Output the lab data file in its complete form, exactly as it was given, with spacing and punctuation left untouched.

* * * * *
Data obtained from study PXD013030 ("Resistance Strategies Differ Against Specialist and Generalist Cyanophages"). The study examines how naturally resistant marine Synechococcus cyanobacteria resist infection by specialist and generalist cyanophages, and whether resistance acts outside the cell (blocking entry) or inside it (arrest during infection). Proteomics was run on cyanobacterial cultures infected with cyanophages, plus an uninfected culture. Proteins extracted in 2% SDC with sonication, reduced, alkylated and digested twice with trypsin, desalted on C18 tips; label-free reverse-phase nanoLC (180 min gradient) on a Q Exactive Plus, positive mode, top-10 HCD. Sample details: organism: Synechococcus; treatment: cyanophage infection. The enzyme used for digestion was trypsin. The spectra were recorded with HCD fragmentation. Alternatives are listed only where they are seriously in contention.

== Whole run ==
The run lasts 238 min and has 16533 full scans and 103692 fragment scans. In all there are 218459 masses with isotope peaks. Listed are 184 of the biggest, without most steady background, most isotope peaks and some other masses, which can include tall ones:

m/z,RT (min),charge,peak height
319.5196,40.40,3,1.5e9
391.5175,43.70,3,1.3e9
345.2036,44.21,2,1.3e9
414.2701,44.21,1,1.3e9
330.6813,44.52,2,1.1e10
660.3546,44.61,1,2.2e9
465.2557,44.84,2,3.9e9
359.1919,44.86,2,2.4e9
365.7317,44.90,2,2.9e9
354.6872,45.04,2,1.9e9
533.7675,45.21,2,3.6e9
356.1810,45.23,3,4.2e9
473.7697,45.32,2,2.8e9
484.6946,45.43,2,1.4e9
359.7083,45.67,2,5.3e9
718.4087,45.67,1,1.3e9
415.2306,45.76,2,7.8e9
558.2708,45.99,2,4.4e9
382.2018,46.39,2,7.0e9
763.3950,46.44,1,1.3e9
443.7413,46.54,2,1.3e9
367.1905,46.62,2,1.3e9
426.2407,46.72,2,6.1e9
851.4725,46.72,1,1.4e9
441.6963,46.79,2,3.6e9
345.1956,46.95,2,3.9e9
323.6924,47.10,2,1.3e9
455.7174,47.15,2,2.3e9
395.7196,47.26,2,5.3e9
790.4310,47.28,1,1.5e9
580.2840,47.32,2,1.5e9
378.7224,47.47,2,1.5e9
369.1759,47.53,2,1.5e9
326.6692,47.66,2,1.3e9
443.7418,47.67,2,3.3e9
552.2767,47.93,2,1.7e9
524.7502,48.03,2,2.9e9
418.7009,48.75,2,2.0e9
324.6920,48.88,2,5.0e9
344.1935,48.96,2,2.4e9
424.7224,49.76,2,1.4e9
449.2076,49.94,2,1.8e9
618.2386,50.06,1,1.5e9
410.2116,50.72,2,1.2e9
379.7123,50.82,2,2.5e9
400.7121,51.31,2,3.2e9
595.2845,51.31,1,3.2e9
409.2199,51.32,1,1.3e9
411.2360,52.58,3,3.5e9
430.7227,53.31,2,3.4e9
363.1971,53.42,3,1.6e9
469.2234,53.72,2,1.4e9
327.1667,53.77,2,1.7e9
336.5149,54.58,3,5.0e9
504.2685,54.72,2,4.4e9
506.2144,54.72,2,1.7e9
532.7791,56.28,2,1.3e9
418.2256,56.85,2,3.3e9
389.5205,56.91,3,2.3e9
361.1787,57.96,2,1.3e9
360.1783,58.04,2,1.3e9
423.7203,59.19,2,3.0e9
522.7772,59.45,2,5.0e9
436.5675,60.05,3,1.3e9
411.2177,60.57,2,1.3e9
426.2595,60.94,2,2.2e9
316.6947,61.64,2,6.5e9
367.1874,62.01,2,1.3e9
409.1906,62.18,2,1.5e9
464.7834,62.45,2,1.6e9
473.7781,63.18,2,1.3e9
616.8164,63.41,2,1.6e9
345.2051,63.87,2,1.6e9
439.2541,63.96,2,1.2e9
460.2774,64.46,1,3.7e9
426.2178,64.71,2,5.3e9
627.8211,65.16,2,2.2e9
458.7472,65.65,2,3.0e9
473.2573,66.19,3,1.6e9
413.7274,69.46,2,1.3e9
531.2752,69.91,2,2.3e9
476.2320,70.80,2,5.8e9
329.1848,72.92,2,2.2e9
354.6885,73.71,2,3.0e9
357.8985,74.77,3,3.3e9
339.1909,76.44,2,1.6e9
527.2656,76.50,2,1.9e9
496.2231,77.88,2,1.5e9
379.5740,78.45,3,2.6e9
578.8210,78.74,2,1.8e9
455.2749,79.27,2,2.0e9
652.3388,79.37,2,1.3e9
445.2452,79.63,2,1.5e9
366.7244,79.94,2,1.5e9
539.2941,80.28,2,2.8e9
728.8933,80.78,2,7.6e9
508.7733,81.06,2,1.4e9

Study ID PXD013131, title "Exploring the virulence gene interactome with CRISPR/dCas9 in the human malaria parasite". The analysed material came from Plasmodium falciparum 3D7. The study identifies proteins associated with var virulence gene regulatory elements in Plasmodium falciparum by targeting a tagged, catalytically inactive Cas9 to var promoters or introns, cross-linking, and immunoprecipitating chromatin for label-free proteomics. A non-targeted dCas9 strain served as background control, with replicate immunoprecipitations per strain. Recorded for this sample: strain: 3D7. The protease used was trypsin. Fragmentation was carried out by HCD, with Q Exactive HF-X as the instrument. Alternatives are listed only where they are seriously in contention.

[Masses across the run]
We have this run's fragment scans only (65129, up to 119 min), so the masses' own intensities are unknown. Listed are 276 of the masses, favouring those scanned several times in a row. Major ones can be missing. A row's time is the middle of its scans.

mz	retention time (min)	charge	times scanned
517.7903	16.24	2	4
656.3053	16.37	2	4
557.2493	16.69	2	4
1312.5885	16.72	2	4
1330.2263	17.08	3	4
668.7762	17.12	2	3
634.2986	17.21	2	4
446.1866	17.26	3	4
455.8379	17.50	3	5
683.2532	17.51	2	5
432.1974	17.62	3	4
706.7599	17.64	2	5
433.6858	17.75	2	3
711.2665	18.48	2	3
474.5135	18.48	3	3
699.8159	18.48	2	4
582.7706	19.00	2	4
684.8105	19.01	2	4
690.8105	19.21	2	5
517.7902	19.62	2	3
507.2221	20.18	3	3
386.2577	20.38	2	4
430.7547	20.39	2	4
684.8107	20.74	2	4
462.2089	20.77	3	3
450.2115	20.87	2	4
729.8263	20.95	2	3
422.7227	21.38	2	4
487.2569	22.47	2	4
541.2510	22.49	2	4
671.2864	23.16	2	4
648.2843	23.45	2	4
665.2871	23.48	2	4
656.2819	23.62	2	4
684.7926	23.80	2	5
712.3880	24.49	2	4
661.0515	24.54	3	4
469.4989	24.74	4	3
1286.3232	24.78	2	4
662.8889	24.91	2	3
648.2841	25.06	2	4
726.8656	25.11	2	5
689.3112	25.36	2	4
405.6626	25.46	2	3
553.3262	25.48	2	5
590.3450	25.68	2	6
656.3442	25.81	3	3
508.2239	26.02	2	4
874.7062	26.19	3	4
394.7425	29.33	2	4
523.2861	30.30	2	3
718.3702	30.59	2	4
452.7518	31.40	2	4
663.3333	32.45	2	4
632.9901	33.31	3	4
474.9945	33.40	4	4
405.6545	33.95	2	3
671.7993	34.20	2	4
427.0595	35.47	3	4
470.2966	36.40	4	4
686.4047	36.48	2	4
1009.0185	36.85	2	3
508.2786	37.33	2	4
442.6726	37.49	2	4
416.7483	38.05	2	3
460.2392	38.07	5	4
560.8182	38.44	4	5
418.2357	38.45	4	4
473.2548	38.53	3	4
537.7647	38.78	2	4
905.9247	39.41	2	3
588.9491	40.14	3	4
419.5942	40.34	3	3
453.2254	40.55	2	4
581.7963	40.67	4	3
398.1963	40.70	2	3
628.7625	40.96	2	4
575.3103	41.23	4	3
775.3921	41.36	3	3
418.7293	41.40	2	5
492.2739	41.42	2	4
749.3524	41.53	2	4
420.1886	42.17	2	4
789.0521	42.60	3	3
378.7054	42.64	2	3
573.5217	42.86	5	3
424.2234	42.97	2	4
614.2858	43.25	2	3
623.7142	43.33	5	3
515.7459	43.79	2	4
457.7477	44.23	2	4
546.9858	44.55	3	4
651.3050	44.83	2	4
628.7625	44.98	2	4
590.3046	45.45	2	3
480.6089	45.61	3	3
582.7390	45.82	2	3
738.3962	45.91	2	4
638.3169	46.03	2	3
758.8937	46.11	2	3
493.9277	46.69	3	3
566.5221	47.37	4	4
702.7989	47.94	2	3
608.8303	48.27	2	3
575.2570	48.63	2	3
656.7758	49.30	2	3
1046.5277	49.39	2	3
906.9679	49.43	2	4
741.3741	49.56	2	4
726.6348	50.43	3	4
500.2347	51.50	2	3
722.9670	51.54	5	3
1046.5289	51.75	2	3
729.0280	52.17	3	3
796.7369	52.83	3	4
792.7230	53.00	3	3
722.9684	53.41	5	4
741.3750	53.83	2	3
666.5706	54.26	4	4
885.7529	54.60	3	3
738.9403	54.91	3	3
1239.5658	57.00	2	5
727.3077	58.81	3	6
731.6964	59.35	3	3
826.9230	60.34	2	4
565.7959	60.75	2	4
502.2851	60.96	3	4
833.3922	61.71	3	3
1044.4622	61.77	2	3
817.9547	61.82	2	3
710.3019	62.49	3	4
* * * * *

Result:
Data obtained from study PXD013030 ("Resistance Strategies Differ Against Specialist and Generalist Cyanophages"). The study examines how naturally resistant marine Synechococcus cyanobacteria resist infection by specialist and generalist cyanophages, and whether resistance acts outside the cell (blocking entry) or inside it (arrest during infection). Proteomics was run on cyanobacterial cultures infected with cyanophages, plus an uninfected culture. Proteins extracted in 2% SDC with sonication, reduced, alkylated and digested twice with trypsin, desalted on C18 tips; label-free reverse-phase nanoLC (180 min gradient) on a Q Exactive Plus, positive mode, top-10 HCD. Sample details: organism: Synechococcus; treatment: cyanophage infection. The enzyme used for digestion was trypsin. The spectra were recorded with HCD fragmentation. Alternatives are listed only where they are seriously in contention.

== Whole run ==
The run lasts 238 min and has 16533 full scans and 103692 fragment scans. In all there are 218459 masses with isotope peaks. Listed are 184 of the biggest, without most steady background, most isotope peaks and some other masses, which can include tall ones:

m/z,RT (min),charge,peak height
319.5196,40.40,3,1.5e9
391.5175,43.70,3,1.3e9
345.2036,44.21,2,1.3e9
414.2701,44.21,1,1.3e9
330.6813,44.52,2,1.1e10
660.3546,44.61,1,2.2e9
465.2557,44.84,2,3.9e9
359.1919,44.86,2,2.4e9
365.7317,44.90,2,2.9e9
354.6872,45.04,2,1.9e9
533.7675,45.21,2,3.6e9
356.1810,45.23,3,4.2e9
473.7697,45.32,2,2.8e9
484.6946,45.43,2,1.4e9
359.7083,45.67,2,5.3e9
718.4087,45.67,1,1.3e9
415.2306,45.76,2,7.8e9
558.2708,45.99,2,4.4e9
382.2018,46.39,2,7.0e9
763.3950,46.44,1,1.3e9
443.7413,46.54,2,1.3e9
367.1905,46.62,2,1.3e9
426.2407,46.72,2,6.1e9
851.4725,46.72,1,1.4e9
441.6963,46.79,2,3.6e9
345.1956,46.95,2,3.9e9
323.6924,47.10,2,1.3e9
455.7174,47.15,2,2.3e9
395.7196,47.26,2,5.3e9
790.4310,47.28,1,1.5e9
580.2840,47.32,2,1.5e9
378.7224,47.47,2,1.5e9
369.1759,47.53,2,1.5e9
326.6692,47.66,2,1.3e9
443.7418,47.67,2,3.3e9
552.2767,47.93,2,1.7e9
524.7502,48.03,2,2.9e9
418.7009,48.75,2,2.0e9
324.6920,48.88,2,5.0e9
344.1935,48.96,2,2.4e9
424.7224,49.76,2,1.4e9
449.2076,49.94,2,1.8e9
618.2386,50.06,1,1.5e9
410.2116,50.72,2,1.2e9
379.7123,50.82,2,2.5e9
400.7121,51.31,2,3.2e9
595.2845,51.31,1,3.2e9
409.2199,51.32,1,1.3e9
411.2360,52.58,3,3.5e9
430.7227,53.31,2,3.4e9
363.1971,53.42,3,1.6e9
469.2234,53.72,2,1.4e9
327.1667,53.77,2,1.7e9
336.5149,54.58,3,5.0e9
504.2685,54.72,2,4.4e9
506.2144,54.72,2,1.7e9
532.7791,56.28,2,1.3e9
418.2256,56.85,2,3.3e9
389.5205,56.91,3,2.3e9
361.1787,57.96,2,1.3e9
360.1783,58.04,2,1.3e9
423.7203,59.19,2,3.0e9
522.7772,59.45,2,5.0e9
436.5675,60.05,3,1.3e9
411.2177,60.57,2,1.3e9
426.2595,60.94,2,2.2e9
316.6947,61.64,2,6.5e9
367.1874,62.01,2,1.3e9
409.1906,62.18,2,1.5e9
464.7834,62.45,2,1.6e9
473.7781,63.18,2,1.3e9
616.8164,63.41,2,1.6e9
345.2051,63.87,2,1.6e9
439.2541,63.96,2,1.2e9
460.2774,64.46,1,3.7e9
426.2178,64.71,2,5.3e9
627.8211,65.16,2,2.2e9
458.7472,65.65,2,3.0e9
473.2573,66.19,3,1.6e9
413.7274,69.46,2,1.3e9
531.2752,69.91,2,2.3e9
476.2320,70.80,2,5.8e9
329.1848,72.92,2,2.2e9
354.6885,73.71,2,3.0e9
357.8985,74.77,3,3.3e9
339.1909,76.44,2,1.6e9
527.2656,76.50,2,1.9e9
496.2231,77.88,2,1.5e9
379.5740,78.45,3,2.6e9
578.8210,78.74,2,1.8e9
455.2749,79.27,2,2.0e9
652.3388,79.37,2,1.3e9
445.2452,79.63,2,1.5e9
366.7244,79.94,2,1.5e9
539.2941,80.28,2,2.8e9
728.8933,80.78,2,7.6e9
508.7733,81.06,2,1.4e9

Study ID PXD013131, title "Exploring the virulence gene interactome with CRISPR/dCas9 in the human malaria parasite". The analysed material came from Plasmodium falciparum 3D7. The study identifies proteins associated with var virulence gene regulatory elements in Plasmodium falciparum by targeting a tagged, catalytically inactive Cas9 to var promoters or introns, cross-linking, and immunoprecipitating chromatin for label-free proteomics. A non-targeted dCas9 strain served as background control, with replicate immunoprecipitations per strain. Recorded for this sample: strain: 3D7. The protease used was trypsin. Fragmentation was carried out by HCD, with Q Exactive HF-X as the instrument. Alternatives are listed only where they are seriously in contention.

[Masses across the run]
We have this run's fragment scans only (65129, up to 119 min), so the masses' own intensities are unknown. Listed are 276 of the masses, favouring those scanned several times in a row. Major ones can be missing. A row's time is the middle of its scans.

mz	retention time (min)	charge	times scanned
517.7903	16.24	2	4
656.3053	16.37	2	4
557.2493	16.69	2	4
1312.5885	16.72	2	4
1330.2263	17.08	3	4
668.7762	17.12	2	3
634.2986	17.21	2	4
446.1866	17.26	3	4
455.8379	17.50	3	5
683.2532	17.51	2	5
432.1974	17.62	3	4
706.7599	17.64	2	5
433.6858	17.75	2	3
711.2665	18.48	2	3
474.5135	18.48	3	3
699.8159	18.48	2	4
582.7706	19.00	2	4
684.8105	19.01	2	4
690.8105	19.21	2	5
517.7902	19.62	2	3
507.2221	20.18	3	3
386.2577	20.38	2	4
430.7547	20.39	2	4
684.8107	20.74	2	4
462.2089	20.77	3	3
450.2115	20.87	2	4
729.8263	20.95	2	3
422.7227	21.38	2	4
487.2569	22.47	2	4
541.2510	22.49	2	4
671.2864	23.16	2	4
648.2843	23.45	2	4
665.2871	23.48	2	4
656.2819	23.62	2	4
684.7926	23.80	2	5
712.3880	24.49	2	4
661.0515	24.54	3	4
469.4989	24.74	4	3
1286.3232	24.78	2	4
662.8889	24.91	2	3
648.2841	25.06	2	4
726.8656	25.11	2	5
689.3112	25.36	2	4
405.6626	25.46	2	3
553.3262	25.48	2	5
590.3450	25.68	2	6
656.3442	25.81	3	3
508.2239	26.02	2	4
874.7062	26.19	3	4
394.7425	29.33	2	4
523.2861	30.30	2	3
718.3702	30.59	2	4
452.7518	31.40	2	4
663.3333	32.45	2	4
632.9901	33.31	3	4
474.9945	33.40	4	4
405.6545	33.95	2	3
671.7993	34.20	2	4
427.0595	35.47	3	4
470.2966	36.40	4	4
686.4047	36.48	2	4
1009.0185	36.85	2	3
508.2786	37.33	2	4
442.6726	37.49	2	4
416.7483	38.05	2	3
460.2392	38.07	5	4
560.8182	38.44	4	5
418.2357	38.45	4	4
473.2548	38.53	3	4
537.7647	38.78	2	4
905.9247	39.41	2	3
588.9491	40.14	3	4
419.5942	40.34	3	3
453.2254	40.55	2	4
581.7963	40.67	4	3
398.1963	40.70	2	3
628.7625	40.96	2	4
575.3103	41.23	4	3
775.3921	41.36	3	3
418.7293	41.40	2	5
492.2739	41.42	2	4
749.3524	41.53	2	4
420.1886	42.17	2	4
789.0521	42.60	3	3
378.7054	42.64	2	3
573.5217	42.86	5	3
424.2234	42.97	2	4
614.2858	43.25	2	3
623.7142	43.33	5	3
515.7459	43.79	2	4
457.7477	44.23	2	4
546.9858	44.55	3	4
651.3050	44.83	2	4
628.7625	44.98	2	4
590.3046	45.45	2	3
480.6089	45.61	3	3
582.7390	45.82	2	3
738.3962	45.91	2	4
638.3169	46.03	2	3
758.8937	46.11	2	3
493.9277	46.69	3	3
566.5221	47.37	4	4
702.7989	47.94	2	3
608.8303	48.27	2	3
575.2570	48.63	2	3
656.7758	49.30	2	3
1046.5277	49.39	2	3
906.9679	49.43	2	4
741.3741	49.56	2	4
726.6348	50.43	3	4
500.2347	51.50	2	3
722.9670	51.54	5	3
1046.5289	51.75	2	3
729.0280	52.17	3	3
796.7369	52.83	3	4
792.7230	53.00	3	3
722.9684	53.41	5	4
741.3750	53.83	2	3
666.5706	54.26	4	4
885.7529	54.60	3	3
738.9403	54.91	3	3
1239.5658	57.00	2	5
727.3077	58.81	3	6
731.6964	59.35	3	3
826.9230	60.34	2	4
565.7959	60.75	2	4
502.2851	60.96	3	4
833.3922	61.71	3	3
1044.4622	61.77	2	3
817.9547	61.82	2	3
710.3019	62.49	3	4